This notice should be used when proposing a new rent under an assured periodic tenancy (including an assured shorthold periodic tenancy) of premises situated in England. There is a different notice (Form No 5--Landlord's or Licensor's Notice proposing a new rent or licence fee under an Assured Agricultural Occupancy of premises situated in England) for proposing a new rent or licence fee for an assured agricultural occupancy of premises situated in England.
Do not use this notice if the tenancy agreement contains a term allowing rent increases, or there is some other basis such as a separate agreement with the tenant for raising the rent. Any provision you rely on needs to be binding on the tenant. Legal advice should be sought if there is any doubt on this score.
You need to use a different form to propose a rent increase for a statutory periodic tenancy (the first exception mentioned in note 17) if you are seeking to adjust rent solely because of a proposed change of terms under section 6(2) of the Housing Act 1988. Seek legal advice if you think this may apply to you. You can obtain the form headed Notice proposing different terms for a Statutory Periodic Tenancy from the First-tier Tribunal or a legal stationer.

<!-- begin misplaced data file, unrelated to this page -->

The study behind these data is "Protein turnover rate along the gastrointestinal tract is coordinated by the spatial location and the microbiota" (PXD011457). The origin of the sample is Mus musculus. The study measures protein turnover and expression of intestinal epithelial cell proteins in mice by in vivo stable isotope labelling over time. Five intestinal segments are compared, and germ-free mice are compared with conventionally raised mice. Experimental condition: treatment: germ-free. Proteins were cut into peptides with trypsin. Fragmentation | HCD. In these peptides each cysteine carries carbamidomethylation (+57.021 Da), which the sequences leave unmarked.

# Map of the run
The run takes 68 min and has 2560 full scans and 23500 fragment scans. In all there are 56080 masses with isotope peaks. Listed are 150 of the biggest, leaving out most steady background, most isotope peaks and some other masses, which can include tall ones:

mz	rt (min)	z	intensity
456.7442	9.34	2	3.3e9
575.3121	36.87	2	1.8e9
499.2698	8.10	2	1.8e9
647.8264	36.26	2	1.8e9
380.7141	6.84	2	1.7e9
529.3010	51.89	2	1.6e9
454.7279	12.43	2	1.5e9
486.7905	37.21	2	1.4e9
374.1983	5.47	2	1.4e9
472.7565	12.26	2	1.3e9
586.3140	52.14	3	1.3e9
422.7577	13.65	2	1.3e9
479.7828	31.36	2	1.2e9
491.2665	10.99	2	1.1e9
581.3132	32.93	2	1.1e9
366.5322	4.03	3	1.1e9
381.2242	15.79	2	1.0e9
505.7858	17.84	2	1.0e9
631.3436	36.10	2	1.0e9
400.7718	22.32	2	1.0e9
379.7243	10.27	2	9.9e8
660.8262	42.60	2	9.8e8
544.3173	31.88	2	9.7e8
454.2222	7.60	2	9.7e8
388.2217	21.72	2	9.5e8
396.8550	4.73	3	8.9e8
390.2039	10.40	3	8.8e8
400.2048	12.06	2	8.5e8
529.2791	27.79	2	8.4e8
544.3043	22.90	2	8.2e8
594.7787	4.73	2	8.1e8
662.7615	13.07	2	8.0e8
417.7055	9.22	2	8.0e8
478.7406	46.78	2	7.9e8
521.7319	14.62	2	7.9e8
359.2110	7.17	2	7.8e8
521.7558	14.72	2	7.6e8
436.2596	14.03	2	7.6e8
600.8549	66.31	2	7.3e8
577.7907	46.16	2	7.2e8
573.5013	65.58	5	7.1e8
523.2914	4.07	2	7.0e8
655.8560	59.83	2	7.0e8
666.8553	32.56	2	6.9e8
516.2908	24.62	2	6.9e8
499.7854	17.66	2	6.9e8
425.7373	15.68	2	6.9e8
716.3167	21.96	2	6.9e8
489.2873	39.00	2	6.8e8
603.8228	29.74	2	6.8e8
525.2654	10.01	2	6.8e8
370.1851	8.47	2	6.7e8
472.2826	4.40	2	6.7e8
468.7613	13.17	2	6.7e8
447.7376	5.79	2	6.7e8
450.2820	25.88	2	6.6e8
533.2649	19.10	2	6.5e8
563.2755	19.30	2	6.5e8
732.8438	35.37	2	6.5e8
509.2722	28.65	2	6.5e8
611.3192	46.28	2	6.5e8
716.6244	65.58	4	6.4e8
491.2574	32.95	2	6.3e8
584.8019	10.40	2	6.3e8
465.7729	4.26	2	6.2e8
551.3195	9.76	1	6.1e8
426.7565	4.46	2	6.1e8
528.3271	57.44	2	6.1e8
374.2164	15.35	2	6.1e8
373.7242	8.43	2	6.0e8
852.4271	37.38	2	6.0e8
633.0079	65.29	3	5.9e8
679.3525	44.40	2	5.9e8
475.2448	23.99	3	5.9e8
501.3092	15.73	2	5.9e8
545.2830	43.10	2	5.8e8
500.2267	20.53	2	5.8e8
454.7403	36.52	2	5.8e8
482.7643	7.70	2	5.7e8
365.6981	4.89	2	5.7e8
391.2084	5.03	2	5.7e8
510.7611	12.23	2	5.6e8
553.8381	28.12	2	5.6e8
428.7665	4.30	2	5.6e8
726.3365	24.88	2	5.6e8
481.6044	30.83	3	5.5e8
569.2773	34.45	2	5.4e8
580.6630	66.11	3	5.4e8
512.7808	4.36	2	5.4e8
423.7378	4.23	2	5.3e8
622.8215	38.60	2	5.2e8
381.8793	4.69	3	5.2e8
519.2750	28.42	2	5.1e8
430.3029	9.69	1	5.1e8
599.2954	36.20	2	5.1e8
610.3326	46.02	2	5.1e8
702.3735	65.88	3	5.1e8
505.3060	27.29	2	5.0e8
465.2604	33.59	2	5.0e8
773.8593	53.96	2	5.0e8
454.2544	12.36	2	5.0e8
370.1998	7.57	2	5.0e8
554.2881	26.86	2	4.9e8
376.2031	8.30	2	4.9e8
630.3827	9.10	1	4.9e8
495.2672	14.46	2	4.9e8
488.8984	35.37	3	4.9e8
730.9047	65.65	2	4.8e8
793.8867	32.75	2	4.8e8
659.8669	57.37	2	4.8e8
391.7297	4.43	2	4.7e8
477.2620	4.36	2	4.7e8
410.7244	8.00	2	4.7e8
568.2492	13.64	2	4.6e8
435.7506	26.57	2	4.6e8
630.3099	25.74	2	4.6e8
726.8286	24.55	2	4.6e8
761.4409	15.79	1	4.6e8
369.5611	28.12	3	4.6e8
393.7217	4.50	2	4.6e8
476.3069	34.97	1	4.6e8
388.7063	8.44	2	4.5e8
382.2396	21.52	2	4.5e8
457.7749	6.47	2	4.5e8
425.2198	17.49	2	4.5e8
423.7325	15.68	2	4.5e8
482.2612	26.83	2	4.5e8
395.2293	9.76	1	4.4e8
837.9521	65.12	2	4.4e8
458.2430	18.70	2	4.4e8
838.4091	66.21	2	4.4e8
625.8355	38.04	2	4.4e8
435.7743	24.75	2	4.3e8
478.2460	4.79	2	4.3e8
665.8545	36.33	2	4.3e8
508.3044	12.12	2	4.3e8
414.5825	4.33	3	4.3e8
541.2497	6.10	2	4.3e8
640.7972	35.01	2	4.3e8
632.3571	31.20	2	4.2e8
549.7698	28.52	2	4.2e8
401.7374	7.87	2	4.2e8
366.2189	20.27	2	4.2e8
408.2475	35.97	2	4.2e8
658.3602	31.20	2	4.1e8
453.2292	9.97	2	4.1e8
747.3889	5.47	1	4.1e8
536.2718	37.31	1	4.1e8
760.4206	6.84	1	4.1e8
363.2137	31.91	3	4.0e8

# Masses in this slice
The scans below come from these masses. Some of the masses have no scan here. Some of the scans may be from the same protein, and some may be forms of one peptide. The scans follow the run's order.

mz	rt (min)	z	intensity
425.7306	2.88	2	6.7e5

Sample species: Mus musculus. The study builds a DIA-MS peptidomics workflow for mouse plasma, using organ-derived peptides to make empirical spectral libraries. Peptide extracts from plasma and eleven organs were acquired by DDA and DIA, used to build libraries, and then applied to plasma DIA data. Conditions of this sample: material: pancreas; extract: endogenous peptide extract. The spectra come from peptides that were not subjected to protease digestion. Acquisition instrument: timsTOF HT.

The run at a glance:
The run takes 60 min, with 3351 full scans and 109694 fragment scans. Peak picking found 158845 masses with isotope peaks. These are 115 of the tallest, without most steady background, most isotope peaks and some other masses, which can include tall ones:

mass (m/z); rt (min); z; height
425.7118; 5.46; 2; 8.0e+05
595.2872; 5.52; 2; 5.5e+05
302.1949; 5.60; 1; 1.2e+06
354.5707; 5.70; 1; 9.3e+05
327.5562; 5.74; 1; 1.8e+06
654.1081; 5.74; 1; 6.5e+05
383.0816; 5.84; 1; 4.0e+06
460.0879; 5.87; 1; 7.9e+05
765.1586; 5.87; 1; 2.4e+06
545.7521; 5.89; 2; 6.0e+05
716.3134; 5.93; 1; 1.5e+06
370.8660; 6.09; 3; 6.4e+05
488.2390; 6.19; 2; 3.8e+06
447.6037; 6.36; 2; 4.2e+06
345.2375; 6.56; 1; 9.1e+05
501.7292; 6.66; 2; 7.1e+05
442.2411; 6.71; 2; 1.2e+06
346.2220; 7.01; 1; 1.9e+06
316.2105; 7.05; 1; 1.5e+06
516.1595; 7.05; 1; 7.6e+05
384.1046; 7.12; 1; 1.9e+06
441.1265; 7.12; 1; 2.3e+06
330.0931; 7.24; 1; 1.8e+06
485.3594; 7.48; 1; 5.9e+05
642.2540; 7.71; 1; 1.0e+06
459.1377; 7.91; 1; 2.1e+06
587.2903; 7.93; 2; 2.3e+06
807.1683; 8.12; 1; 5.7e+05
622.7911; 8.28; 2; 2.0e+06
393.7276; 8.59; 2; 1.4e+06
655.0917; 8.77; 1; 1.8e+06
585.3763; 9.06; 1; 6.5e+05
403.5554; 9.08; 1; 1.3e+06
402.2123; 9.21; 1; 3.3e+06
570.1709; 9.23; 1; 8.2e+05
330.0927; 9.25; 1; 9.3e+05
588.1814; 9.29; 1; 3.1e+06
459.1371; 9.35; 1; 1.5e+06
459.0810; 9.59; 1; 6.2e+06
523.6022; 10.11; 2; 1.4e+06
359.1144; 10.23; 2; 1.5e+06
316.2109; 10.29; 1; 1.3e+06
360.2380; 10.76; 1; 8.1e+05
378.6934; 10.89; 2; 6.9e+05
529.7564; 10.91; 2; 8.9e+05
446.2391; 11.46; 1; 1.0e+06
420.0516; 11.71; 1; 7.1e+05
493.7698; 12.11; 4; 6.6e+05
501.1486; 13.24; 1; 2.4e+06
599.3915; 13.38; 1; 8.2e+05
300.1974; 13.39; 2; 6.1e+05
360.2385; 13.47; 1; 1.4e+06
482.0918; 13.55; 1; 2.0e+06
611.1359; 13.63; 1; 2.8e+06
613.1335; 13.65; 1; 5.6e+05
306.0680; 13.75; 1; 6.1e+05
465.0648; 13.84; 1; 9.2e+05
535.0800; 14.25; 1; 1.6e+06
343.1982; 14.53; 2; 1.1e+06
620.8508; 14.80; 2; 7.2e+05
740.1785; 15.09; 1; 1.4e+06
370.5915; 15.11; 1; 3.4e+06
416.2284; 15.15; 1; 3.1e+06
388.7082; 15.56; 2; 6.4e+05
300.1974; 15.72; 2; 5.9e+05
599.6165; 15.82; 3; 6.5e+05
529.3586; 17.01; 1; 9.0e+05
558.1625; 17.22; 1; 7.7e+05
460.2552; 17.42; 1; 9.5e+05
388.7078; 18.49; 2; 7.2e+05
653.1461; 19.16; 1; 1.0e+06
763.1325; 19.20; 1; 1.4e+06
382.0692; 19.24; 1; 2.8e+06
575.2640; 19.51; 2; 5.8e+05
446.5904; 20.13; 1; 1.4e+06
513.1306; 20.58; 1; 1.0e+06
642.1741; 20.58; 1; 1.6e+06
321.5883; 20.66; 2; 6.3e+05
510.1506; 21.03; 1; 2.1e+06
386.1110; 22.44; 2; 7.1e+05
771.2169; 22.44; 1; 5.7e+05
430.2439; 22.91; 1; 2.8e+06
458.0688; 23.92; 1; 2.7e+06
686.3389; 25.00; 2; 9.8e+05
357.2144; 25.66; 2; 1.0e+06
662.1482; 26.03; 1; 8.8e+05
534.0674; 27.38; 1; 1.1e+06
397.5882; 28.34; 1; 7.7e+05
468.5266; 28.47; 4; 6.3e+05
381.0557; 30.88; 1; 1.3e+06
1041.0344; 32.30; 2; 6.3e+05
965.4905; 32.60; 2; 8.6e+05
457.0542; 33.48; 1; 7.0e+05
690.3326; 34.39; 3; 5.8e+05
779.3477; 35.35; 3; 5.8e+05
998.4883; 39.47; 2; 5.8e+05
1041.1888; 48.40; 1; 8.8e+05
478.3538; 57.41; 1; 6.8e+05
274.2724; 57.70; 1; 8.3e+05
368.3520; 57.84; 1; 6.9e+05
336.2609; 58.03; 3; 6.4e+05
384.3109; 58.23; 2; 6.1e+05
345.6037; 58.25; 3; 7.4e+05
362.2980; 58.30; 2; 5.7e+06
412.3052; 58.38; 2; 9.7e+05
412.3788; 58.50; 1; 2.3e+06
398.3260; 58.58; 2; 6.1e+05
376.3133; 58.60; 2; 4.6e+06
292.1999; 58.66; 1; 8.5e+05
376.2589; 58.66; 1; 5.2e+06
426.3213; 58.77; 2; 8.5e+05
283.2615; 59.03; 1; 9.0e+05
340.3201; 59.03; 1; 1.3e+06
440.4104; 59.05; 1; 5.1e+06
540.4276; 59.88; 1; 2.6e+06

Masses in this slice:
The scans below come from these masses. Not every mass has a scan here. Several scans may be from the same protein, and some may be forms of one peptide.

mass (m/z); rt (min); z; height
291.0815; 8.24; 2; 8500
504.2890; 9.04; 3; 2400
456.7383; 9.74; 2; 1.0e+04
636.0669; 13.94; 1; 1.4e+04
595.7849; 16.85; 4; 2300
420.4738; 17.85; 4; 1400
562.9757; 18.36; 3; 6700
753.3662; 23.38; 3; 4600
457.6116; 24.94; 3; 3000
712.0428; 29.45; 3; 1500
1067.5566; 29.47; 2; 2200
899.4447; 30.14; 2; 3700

Unless the tenancy is a new one, or one of the exceptions mentioned in note 17 applies, you must insert in paragraph 3 of the notice the first date after 11th February 2003, on which rent is proposed to be, or was, increased under this statutory notice procedure. That date determines the date that you can specify in paragraph 4 of the notice. See also note 16.
You should enter in each of the boxes in the second and third columns of the table in paragraph 5 either "nil" or the amount of the existing or proposed charge. You should only enter amounts for council tax and water charges where the tenant does not pay these charges directly. You should only enter fixed service charges which are payable by the tenant in accordance with a term or condition which specifies that these charges will be included in the rent for the tenancy. Only enter an amount for service charges where the tenant has agreed to pay a fixed sum. Do not include in the table any variable service charge, ie a service charge within the meaning of section 18 of the Landlord and Tenant Act 1985, where the whole or part of the sum payable by the tenant varies or may vary according to costs.
You or your agent (someone acting on your behalf) must sign and date this notice. If there are joint landlords, each landlord must sign unless one signs on behalf of the rest with their agreement. The signature does not have to be hand-written if, for instance, the form is being printed or if you wish to use a laser or autosignature.